Mercer, WorldNetDaily.com, Jul. 16
Not allowing the clouds to cap one’s
vision is an admirable quality, but allowing them to cloud reality
is hardly praiseworthy. The principled positions of the Libertarian
Party should have the potential to unite America in a common political
purpose. Not the current Libertarian Party, however. Not after nominating
a presidential candidate who refuses to see the perils of free,
For the first time in an eternity,
libertarians can begin to make political inroads. The libertarian
opposition to unprovoked wars of aggression appeals to a sizeable
anti-war constituency, left and right, for which the invasion of
Iraq was a watershed event.
The LP’s stellar stands on civil
liberties, and privacy, and its firm opposition to the war on drugs
? these are bound to attract yet more liberals and some conservatives
who rightly believe that government has no place in the nation’s
medicine cabinets, snuff boxes, or hovering over their deathbeds.
The Patriot Act, tariffs, First Amendment
infringements, the unparalleled expansion of Medicare entitlements,
and the scrofulous spending are making it hard for neoconservatives
to continue to pretend that Emperor George is clothed.
Ideologically, Kerry is also naked.
When Howard Dean primal screamed his
way out of the race, left-of-center Democrats were left less.
John Kerry will not capture these disaffected voters. The LP has
the potential to so do. Considering its candidate’s
strong commitment to the actual defense of America (as opposed to
gratuitous foreign offensives), the LP might even manage to woo
neoconservatively inclined Democrats.
Why, the sky could be the limit. The
chaos neoconservatives leave in their wake may just prime Americans
for an awakening.
The canonical William F. Buckley recently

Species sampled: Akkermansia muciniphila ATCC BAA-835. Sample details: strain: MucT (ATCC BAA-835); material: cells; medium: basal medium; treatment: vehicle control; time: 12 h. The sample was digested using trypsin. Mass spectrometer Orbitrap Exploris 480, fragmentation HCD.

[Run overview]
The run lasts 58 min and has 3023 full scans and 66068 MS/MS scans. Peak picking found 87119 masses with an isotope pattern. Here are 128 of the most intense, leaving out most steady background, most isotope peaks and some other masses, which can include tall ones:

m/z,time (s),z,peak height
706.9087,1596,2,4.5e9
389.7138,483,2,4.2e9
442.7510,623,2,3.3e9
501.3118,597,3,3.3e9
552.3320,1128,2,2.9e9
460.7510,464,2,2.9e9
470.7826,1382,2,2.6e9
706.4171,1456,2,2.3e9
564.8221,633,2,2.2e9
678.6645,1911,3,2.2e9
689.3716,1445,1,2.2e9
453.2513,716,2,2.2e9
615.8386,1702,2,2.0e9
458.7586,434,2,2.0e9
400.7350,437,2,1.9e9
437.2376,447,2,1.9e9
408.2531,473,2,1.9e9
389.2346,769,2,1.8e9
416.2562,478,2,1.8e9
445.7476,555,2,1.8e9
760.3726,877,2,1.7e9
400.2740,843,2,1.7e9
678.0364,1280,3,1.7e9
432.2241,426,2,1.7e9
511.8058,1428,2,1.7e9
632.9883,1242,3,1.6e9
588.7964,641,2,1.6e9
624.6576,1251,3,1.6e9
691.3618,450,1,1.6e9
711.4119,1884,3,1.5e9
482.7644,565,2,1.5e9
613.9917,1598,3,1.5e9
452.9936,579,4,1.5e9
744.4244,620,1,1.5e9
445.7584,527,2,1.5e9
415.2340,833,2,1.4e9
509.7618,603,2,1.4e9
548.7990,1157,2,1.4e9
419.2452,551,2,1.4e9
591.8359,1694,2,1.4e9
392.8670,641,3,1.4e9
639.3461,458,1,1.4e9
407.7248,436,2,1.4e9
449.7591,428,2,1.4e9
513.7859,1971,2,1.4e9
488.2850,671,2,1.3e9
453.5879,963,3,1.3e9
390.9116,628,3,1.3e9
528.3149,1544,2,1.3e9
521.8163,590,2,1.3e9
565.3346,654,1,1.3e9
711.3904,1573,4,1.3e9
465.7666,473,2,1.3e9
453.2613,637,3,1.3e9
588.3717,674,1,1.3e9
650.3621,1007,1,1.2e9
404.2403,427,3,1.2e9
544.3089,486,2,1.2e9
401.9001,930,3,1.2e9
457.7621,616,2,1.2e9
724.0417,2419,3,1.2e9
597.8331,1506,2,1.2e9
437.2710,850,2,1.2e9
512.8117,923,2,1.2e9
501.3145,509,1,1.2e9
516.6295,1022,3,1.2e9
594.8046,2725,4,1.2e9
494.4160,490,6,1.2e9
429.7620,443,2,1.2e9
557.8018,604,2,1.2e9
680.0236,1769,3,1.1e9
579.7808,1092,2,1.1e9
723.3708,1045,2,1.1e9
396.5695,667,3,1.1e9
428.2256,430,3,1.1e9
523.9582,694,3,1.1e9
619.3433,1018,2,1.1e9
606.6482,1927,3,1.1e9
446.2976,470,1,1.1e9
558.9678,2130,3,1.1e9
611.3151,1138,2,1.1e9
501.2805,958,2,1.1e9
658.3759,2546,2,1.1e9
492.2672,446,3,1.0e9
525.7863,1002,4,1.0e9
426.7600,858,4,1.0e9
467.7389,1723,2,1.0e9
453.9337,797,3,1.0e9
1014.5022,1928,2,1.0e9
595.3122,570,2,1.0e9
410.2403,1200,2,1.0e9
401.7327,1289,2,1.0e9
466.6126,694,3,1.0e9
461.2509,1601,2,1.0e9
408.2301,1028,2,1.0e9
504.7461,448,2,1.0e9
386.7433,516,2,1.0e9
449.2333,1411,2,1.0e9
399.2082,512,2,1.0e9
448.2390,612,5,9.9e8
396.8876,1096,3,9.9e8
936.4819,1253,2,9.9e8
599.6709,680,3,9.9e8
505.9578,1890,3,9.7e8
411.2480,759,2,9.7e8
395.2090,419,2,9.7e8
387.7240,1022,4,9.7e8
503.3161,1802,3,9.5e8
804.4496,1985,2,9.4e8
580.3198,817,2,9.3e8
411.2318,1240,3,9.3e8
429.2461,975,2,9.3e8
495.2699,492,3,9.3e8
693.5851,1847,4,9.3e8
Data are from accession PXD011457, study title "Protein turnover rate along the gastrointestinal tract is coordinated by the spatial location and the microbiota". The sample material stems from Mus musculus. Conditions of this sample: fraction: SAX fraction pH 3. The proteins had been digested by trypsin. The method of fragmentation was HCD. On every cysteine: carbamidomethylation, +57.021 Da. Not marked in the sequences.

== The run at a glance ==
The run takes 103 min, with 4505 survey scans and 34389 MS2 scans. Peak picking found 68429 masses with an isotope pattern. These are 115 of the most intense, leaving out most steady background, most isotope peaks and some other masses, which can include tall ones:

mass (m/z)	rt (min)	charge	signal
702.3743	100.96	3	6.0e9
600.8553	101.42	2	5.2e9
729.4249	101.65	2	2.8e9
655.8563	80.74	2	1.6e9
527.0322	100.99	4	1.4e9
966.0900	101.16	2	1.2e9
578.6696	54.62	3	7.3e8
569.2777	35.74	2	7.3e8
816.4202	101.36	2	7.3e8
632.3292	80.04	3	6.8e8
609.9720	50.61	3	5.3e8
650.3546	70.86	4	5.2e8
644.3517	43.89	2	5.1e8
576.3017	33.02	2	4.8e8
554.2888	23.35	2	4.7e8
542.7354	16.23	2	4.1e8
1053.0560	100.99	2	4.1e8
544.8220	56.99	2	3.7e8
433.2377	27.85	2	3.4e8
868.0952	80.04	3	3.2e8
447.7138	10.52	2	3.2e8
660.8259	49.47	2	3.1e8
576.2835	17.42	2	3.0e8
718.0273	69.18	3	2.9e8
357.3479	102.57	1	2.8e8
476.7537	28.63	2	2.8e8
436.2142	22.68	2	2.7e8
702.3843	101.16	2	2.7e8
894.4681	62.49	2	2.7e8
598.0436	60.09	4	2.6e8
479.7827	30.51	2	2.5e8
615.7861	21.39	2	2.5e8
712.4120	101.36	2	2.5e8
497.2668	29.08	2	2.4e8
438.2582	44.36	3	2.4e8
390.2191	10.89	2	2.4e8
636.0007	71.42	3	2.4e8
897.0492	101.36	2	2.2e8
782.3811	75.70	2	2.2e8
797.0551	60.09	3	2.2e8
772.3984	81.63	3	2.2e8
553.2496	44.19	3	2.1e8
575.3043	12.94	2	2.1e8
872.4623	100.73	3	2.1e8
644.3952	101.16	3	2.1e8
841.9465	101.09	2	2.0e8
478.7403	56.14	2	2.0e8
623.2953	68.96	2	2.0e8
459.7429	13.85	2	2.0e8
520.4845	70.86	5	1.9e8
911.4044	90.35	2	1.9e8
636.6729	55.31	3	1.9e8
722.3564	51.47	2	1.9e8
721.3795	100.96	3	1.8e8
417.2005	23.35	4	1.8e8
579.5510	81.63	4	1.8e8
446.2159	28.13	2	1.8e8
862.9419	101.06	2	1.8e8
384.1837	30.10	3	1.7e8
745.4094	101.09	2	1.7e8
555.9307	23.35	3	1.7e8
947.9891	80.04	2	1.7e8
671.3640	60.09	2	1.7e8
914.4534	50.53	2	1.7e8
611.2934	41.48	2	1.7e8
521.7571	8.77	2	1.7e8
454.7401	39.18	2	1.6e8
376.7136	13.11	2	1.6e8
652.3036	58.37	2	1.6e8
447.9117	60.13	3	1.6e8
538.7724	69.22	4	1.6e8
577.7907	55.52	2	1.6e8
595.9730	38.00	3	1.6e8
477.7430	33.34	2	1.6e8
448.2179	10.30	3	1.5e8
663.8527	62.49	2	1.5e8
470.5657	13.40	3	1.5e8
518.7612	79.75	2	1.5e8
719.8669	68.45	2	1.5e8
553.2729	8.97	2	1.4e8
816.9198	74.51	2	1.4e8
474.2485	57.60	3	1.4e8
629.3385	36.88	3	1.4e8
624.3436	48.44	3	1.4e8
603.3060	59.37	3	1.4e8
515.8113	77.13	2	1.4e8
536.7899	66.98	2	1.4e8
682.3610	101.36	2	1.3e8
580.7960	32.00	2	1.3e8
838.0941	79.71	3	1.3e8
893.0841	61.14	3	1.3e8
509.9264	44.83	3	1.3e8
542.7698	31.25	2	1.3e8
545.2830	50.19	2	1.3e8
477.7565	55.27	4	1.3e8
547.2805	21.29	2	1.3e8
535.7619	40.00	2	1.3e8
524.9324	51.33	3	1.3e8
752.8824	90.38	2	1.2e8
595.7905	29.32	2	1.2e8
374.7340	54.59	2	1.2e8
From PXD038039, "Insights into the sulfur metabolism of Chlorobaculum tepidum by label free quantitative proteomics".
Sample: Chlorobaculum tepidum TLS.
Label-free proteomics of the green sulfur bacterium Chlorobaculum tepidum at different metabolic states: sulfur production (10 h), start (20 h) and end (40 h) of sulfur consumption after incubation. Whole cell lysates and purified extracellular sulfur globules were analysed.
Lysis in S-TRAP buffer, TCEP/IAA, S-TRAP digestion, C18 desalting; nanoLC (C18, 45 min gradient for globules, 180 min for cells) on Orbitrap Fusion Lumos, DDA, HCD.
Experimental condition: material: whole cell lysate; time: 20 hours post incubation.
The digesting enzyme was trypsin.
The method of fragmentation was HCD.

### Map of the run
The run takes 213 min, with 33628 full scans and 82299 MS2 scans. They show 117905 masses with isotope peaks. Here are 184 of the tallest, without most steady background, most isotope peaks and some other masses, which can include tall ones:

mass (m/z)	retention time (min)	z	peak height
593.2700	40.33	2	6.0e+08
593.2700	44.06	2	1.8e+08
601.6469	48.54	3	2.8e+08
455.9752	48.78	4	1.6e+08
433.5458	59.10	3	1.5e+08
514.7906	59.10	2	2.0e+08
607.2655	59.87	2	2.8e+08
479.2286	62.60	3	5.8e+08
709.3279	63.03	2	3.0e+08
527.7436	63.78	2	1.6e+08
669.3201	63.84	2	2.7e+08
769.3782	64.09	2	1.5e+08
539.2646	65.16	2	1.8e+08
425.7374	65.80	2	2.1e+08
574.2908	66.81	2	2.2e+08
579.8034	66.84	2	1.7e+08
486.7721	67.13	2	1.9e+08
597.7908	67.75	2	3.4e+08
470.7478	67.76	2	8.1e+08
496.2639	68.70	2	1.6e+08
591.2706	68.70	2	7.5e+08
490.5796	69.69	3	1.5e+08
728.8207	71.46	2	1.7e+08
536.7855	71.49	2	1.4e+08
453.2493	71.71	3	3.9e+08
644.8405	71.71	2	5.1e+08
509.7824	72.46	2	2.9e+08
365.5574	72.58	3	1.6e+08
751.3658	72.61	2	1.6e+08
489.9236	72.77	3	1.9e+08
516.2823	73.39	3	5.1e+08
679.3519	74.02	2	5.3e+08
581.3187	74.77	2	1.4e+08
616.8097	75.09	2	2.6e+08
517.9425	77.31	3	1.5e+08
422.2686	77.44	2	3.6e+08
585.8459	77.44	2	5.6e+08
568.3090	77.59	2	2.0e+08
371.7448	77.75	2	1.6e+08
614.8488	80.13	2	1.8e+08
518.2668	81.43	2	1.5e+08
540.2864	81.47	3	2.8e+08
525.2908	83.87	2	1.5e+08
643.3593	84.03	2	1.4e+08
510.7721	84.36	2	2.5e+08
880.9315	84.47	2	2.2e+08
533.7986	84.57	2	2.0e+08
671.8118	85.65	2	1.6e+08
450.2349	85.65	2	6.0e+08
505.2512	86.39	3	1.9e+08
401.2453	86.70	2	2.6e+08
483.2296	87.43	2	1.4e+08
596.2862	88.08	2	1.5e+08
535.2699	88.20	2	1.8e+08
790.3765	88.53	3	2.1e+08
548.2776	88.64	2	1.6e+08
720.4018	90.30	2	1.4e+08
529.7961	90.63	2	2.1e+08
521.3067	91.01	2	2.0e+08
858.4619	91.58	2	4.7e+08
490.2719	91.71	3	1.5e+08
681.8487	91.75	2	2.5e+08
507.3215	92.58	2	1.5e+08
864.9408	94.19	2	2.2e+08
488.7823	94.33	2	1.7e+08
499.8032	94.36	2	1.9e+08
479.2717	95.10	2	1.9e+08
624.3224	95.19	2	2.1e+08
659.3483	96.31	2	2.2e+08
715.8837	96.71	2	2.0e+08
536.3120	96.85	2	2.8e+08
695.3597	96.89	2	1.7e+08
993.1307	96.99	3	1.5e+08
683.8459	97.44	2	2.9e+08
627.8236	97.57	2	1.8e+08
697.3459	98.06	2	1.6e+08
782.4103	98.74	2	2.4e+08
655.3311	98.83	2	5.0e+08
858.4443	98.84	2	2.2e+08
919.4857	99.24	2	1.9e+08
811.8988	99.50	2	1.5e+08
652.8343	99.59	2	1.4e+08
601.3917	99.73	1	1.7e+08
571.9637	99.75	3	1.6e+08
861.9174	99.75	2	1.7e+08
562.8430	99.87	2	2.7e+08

apostatized over the invasion of Iraq, prompting other Big Government
conservatives (or neoconservatives) to do a double take: If
I knew then what I know now about what kind of situation we would
be in, I would have opposed the war. Buckley also confessed
to being enormously bothered by the growth of government under Bush.
With a vital program that promises
to beat back government and reinvigorate civil society, the LP is
well positioned to return America to the vision of the founders:
a free society founded on individual rights and responsibilities.
Yet hardly any of my readers will
cast a vote for this party.
As traditional Taft Republicans, they
are the natural allies of libertarians. But like most Americans,
left and right, they desire greatly reduced legal immigration and
a swift end to the illegal influx. What an opportunity for the LP
to fill the void and become the only party to respect the
people’s leave-me-alone (negative) rights.
On immigration, however, the LP is
no better, and perhaps much worse, than the Democrats and the Republicans.
Inviting an invasion by foreigners and instigating one against
wrote, are two sides of the same neoconservative
coin. A Libertarian government may never invade, but